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«Asia Slowinska, Istvan Haller, Andrei Bacs, Silviu Baranga, and Herbert Bos Vrije Universiteit Amsterdam Abstract Many software vendors use data ...»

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Data structure archaeology: scrape away the dirt and

glue back the pieces!

(Or: automated techniques to recover split and merged variables)

Asia Slowinska, Istvan Haller, Andrei Bacs, Silviu Baranga, and Herbert Bos

Vrije Universiteit Amsterdam

Abstract

Many software vendors use data obfuscation to make it hard for reverse engineers to

recover the layout, value and meaning of the variables in a program. The research question in this paper is whether the state-of-the-art data obfuscations techniques are good enough. For this purpose, we evaluate two of the most popular data obfuscation methods: (1) splitting a single variable over multiple memory location, (2) splitting and merging two variables over multiple memory locations. While completely automated and flawless recovery of obfuscated variables is not yet possible, the outcome of our research is that the obfuscations are very vulnerable to reversing by means of automated analysis. We were able to deobfuscate the obfuscated variables in real world programs with false positive rates below 5%, and false negative rates typically below 10%.

1 Introduction Both malware authors and commercial software vendors employ software obfuscation to protect their binaries from the prying eyes of reverse engineers and crackers. The assumption is that sensitive information is safe behind one or more layers of transformation that scramble the data and code in such a way that they become hard to analyze.

In this paper, we focus on legitimate applications written in C that vendors obfuscate for purposes like IP protection and DRM.

By now, code and data obfuscation have evolved into mature fields, with an active research community and commercial products like Irdeto’s Cloakware [19], Morpher [26], and CodeMorph [31]. The commercial interest in obfuscation is high, especially in DRM or security-sensitive environments. Cloakware’s clients include companies like Logitech/Google TV, ComCast, Netflix, Elgato, Harmonix, and Xceedium, while Morpher has clients like Spotify and Discretix (used in Android DRM, Microsoft PlayReady, and many other products).

The obfuscation techniques in today’s obfuscators range from limited control flow hiding to highly advanced methods that include the data structure layouts (and values) as well. Indeed, it is common to distinguish between control obfuscation (e.g., opaque predicates and control flow hiding), and data and layout obfuscation (e.g., splitting a single variable over multiple memory locations) [10, 9].

Over the years, both the blackhat and whitehat communities have shown an active interest in probing the strength of current control obfuscation techniques. Typically, they show that most control obfuscation techniques are limited (or even weak) in the face of determined attackers [21, 33, 24, 13].

We do not know of any project that addresses the recovery of obfuscated memory layouts and data. This is remarkable, because for reverse engineers there is great value in the recovery of the data and its layout. Real programs tend to revolve around their data structures, and ignorance of these structures makes the already complex task of reverse engineering even more painful [30]. In addition, deobfuscated data is a crucial step in reversing sensitive information.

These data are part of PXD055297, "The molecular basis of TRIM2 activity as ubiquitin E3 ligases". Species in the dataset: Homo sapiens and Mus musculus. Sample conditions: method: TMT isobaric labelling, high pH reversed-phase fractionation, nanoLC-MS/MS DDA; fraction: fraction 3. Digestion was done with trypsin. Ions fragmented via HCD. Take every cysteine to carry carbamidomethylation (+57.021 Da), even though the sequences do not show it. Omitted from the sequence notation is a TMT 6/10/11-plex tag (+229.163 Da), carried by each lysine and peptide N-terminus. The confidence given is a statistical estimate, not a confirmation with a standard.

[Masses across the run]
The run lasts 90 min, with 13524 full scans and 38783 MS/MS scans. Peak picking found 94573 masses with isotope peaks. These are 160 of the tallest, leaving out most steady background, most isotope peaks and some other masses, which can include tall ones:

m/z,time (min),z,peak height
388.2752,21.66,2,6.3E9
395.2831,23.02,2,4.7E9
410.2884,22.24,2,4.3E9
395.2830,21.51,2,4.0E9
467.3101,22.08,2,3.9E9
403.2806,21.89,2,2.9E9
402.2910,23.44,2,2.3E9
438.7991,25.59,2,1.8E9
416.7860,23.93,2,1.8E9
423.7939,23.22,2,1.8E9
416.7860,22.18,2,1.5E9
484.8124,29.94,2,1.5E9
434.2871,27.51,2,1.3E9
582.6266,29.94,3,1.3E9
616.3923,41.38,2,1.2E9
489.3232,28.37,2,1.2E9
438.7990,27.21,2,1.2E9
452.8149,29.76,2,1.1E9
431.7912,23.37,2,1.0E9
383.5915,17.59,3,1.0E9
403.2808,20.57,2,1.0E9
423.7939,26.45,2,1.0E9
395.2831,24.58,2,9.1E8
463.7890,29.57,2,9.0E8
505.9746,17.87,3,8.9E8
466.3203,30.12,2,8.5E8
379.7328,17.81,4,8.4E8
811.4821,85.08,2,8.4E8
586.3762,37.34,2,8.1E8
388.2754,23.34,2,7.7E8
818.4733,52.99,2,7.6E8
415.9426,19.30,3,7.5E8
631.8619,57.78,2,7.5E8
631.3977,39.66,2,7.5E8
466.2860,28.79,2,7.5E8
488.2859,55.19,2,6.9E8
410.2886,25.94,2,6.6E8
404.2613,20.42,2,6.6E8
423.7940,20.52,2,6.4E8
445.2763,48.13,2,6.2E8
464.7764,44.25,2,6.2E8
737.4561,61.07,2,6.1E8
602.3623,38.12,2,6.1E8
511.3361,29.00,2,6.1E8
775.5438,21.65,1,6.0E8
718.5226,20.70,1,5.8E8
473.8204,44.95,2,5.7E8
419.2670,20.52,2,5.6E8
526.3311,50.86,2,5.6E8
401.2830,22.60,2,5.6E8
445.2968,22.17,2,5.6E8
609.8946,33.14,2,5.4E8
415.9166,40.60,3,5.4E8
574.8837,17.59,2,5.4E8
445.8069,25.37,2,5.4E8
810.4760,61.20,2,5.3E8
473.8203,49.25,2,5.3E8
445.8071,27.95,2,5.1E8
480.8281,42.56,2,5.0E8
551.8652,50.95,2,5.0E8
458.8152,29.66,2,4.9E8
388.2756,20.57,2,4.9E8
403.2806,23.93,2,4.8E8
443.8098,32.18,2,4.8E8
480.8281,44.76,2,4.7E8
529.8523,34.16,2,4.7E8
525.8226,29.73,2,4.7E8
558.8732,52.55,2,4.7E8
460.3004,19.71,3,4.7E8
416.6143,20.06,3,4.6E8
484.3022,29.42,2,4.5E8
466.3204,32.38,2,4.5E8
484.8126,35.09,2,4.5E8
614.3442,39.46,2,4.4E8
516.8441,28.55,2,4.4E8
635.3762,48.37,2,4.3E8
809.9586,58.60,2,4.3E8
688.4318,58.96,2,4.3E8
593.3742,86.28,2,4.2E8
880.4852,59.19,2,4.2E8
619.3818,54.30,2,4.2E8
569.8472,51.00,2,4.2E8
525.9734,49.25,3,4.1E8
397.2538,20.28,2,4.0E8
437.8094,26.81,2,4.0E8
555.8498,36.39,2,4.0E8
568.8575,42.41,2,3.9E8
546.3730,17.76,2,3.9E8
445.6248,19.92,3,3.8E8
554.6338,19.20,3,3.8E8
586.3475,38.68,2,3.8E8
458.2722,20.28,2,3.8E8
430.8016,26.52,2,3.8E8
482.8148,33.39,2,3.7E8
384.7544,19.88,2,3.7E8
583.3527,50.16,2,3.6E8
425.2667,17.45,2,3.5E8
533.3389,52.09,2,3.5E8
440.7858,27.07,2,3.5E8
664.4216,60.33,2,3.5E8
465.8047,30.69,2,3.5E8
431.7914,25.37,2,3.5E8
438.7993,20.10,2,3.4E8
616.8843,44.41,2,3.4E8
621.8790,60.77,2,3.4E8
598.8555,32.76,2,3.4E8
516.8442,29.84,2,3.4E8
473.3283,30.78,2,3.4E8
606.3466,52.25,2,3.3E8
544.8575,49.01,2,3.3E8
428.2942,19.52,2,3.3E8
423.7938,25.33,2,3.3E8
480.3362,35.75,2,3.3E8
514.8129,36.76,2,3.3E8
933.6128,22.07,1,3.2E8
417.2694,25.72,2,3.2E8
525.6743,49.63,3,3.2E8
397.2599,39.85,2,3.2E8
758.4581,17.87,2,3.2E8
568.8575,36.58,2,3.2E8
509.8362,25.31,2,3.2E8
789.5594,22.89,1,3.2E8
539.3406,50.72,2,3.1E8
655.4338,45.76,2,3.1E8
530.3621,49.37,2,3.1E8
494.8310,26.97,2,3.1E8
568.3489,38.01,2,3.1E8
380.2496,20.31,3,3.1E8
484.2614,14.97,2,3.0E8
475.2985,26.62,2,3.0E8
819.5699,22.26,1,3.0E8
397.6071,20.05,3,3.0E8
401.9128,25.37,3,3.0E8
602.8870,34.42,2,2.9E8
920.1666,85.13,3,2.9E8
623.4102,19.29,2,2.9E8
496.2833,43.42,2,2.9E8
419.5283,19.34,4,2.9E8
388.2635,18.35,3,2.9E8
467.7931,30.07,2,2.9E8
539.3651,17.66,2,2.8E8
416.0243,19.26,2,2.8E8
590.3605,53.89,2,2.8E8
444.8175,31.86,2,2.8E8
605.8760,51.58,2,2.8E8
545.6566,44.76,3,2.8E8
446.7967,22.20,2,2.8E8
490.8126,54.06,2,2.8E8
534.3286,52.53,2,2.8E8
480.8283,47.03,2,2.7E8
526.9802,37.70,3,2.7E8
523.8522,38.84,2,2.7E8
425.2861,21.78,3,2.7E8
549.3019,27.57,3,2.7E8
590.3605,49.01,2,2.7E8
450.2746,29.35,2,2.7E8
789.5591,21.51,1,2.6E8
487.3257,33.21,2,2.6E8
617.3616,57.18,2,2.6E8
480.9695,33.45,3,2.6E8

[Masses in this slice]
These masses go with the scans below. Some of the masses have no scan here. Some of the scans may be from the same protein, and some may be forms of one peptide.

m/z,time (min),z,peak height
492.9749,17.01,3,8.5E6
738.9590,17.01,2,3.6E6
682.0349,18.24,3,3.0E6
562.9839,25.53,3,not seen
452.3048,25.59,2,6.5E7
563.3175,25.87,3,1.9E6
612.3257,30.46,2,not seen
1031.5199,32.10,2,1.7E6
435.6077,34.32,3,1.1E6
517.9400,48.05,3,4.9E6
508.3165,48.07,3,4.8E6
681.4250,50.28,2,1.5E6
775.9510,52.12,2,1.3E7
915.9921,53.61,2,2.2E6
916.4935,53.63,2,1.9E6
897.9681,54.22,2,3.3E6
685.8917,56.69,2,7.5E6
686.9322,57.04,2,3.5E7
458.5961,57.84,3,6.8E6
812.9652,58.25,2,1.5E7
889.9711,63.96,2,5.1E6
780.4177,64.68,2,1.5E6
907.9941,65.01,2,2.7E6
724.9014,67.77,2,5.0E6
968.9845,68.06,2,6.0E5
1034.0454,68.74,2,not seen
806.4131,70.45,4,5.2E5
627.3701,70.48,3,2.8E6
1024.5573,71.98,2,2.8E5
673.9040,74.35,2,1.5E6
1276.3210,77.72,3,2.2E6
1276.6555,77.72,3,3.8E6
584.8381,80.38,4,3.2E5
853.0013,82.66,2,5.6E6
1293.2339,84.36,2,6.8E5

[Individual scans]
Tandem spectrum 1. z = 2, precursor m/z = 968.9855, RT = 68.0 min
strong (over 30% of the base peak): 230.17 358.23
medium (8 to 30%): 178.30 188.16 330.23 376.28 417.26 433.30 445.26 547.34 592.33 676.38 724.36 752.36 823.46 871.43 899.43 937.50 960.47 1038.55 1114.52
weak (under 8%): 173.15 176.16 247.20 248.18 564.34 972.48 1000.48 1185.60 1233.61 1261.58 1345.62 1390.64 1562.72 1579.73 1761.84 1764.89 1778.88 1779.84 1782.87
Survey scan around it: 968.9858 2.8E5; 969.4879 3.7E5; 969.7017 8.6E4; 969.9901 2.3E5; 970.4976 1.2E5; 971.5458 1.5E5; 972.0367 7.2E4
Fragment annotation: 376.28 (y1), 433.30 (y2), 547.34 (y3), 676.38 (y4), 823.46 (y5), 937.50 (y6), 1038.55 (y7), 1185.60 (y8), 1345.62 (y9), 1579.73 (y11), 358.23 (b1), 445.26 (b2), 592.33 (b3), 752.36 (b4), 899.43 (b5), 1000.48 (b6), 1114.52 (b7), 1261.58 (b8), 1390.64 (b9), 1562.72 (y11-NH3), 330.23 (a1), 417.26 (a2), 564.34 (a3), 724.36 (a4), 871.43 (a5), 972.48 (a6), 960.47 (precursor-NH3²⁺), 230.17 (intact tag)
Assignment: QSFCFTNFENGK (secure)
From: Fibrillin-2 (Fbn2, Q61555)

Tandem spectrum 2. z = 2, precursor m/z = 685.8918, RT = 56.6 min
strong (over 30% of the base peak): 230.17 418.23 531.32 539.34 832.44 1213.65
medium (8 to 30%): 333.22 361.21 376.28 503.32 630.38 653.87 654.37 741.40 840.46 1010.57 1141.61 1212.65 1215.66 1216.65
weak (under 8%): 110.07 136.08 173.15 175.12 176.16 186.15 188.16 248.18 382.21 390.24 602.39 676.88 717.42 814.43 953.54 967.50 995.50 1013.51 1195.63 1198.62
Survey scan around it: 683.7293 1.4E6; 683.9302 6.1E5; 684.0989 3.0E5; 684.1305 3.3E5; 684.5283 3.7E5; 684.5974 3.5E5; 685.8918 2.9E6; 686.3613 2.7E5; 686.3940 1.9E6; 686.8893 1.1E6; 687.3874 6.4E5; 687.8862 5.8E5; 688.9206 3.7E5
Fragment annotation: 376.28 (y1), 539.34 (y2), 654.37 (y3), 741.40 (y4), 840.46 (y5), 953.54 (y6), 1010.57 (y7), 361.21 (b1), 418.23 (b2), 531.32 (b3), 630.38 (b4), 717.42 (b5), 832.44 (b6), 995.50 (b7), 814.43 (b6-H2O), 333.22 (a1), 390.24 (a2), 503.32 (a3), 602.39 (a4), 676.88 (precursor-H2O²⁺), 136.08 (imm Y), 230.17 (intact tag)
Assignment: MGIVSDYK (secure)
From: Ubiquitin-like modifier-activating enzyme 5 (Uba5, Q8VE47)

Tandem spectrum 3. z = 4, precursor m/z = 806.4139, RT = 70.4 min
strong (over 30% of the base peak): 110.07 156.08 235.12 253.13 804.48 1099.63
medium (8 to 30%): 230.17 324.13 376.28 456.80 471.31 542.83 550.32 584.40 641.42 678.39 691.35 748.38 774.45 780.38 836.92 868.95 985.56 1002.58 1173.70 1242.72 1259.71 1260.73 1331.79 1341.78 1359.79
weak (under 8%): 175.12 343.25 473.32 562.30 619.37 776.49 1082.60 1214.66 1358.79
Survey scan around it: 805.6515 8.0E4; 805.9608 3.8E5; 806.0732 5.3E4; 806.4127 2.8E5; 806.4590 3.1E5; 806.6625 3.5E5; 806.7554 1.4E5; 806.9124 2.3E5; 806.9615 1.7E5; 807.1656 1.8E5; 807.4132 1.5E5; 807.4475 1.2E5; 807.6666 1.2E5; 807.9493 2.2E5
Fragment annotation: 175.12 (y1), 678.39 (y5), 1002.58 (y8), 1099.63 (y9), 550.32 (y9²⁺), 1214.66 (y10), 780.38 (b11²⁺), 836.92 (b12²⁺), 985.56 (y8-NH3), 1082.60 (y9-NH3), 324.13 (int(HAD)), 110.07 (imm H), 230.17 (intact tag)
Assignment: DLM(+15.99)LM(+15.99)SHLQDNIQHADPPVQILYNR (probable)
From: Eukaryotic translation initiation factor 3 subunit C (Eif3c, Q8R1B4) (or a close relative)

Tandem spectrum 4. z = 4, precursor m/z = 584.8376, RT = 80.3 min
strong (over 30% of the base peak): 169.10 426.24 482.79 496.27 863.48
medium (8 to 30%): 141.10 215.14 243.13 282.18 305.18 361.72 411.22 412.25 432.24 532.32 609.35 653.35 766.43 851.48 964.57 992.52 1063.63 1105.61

A possible reason for the lack of prior art is that extracting data structures from binary programs is exceedingly difficult even without obfuscation. If data is additionally hidden behind sophisticated obfuscations, the hope of recovering the original data structures is close to zero. For instance, how could you detect that two bytes are really part of the same number in a single structure, if they are not even stored together? The core assumption that many software vendors rely on is that the obfuscation is irreversible in practice. The research question in this paper is whether this assumption is reasonable.

Specifically, we show that the assumption is false for state-of-the-art data obfuscators and that it is feasible to recover the data structures in an automated way. Perfect deobfuscation is not needed and, as we shall see, impossible in the general case. Instead, we probe the binary’s obfuscation and consider it weak when a reverse engineer has a high probability of finding the original data/layout.

Contributions. The research question in this paper is: are state-of-the-art data obfuscation techniques good enough? Specifically, we probe two of the most common and advanced data obfuscation techniques, and show that they are vulnerable to automated analysis. Our approach is based solely on a dynamic analysis of the program’s memory accesses and information flow. As a concrete implementation, we present Carter, a data deobfuscator that reverses the obfuscations by tracking and analyzing the program’s memory access patterns. We also show the usefulness of the tool in an actual reverse engineering scenario.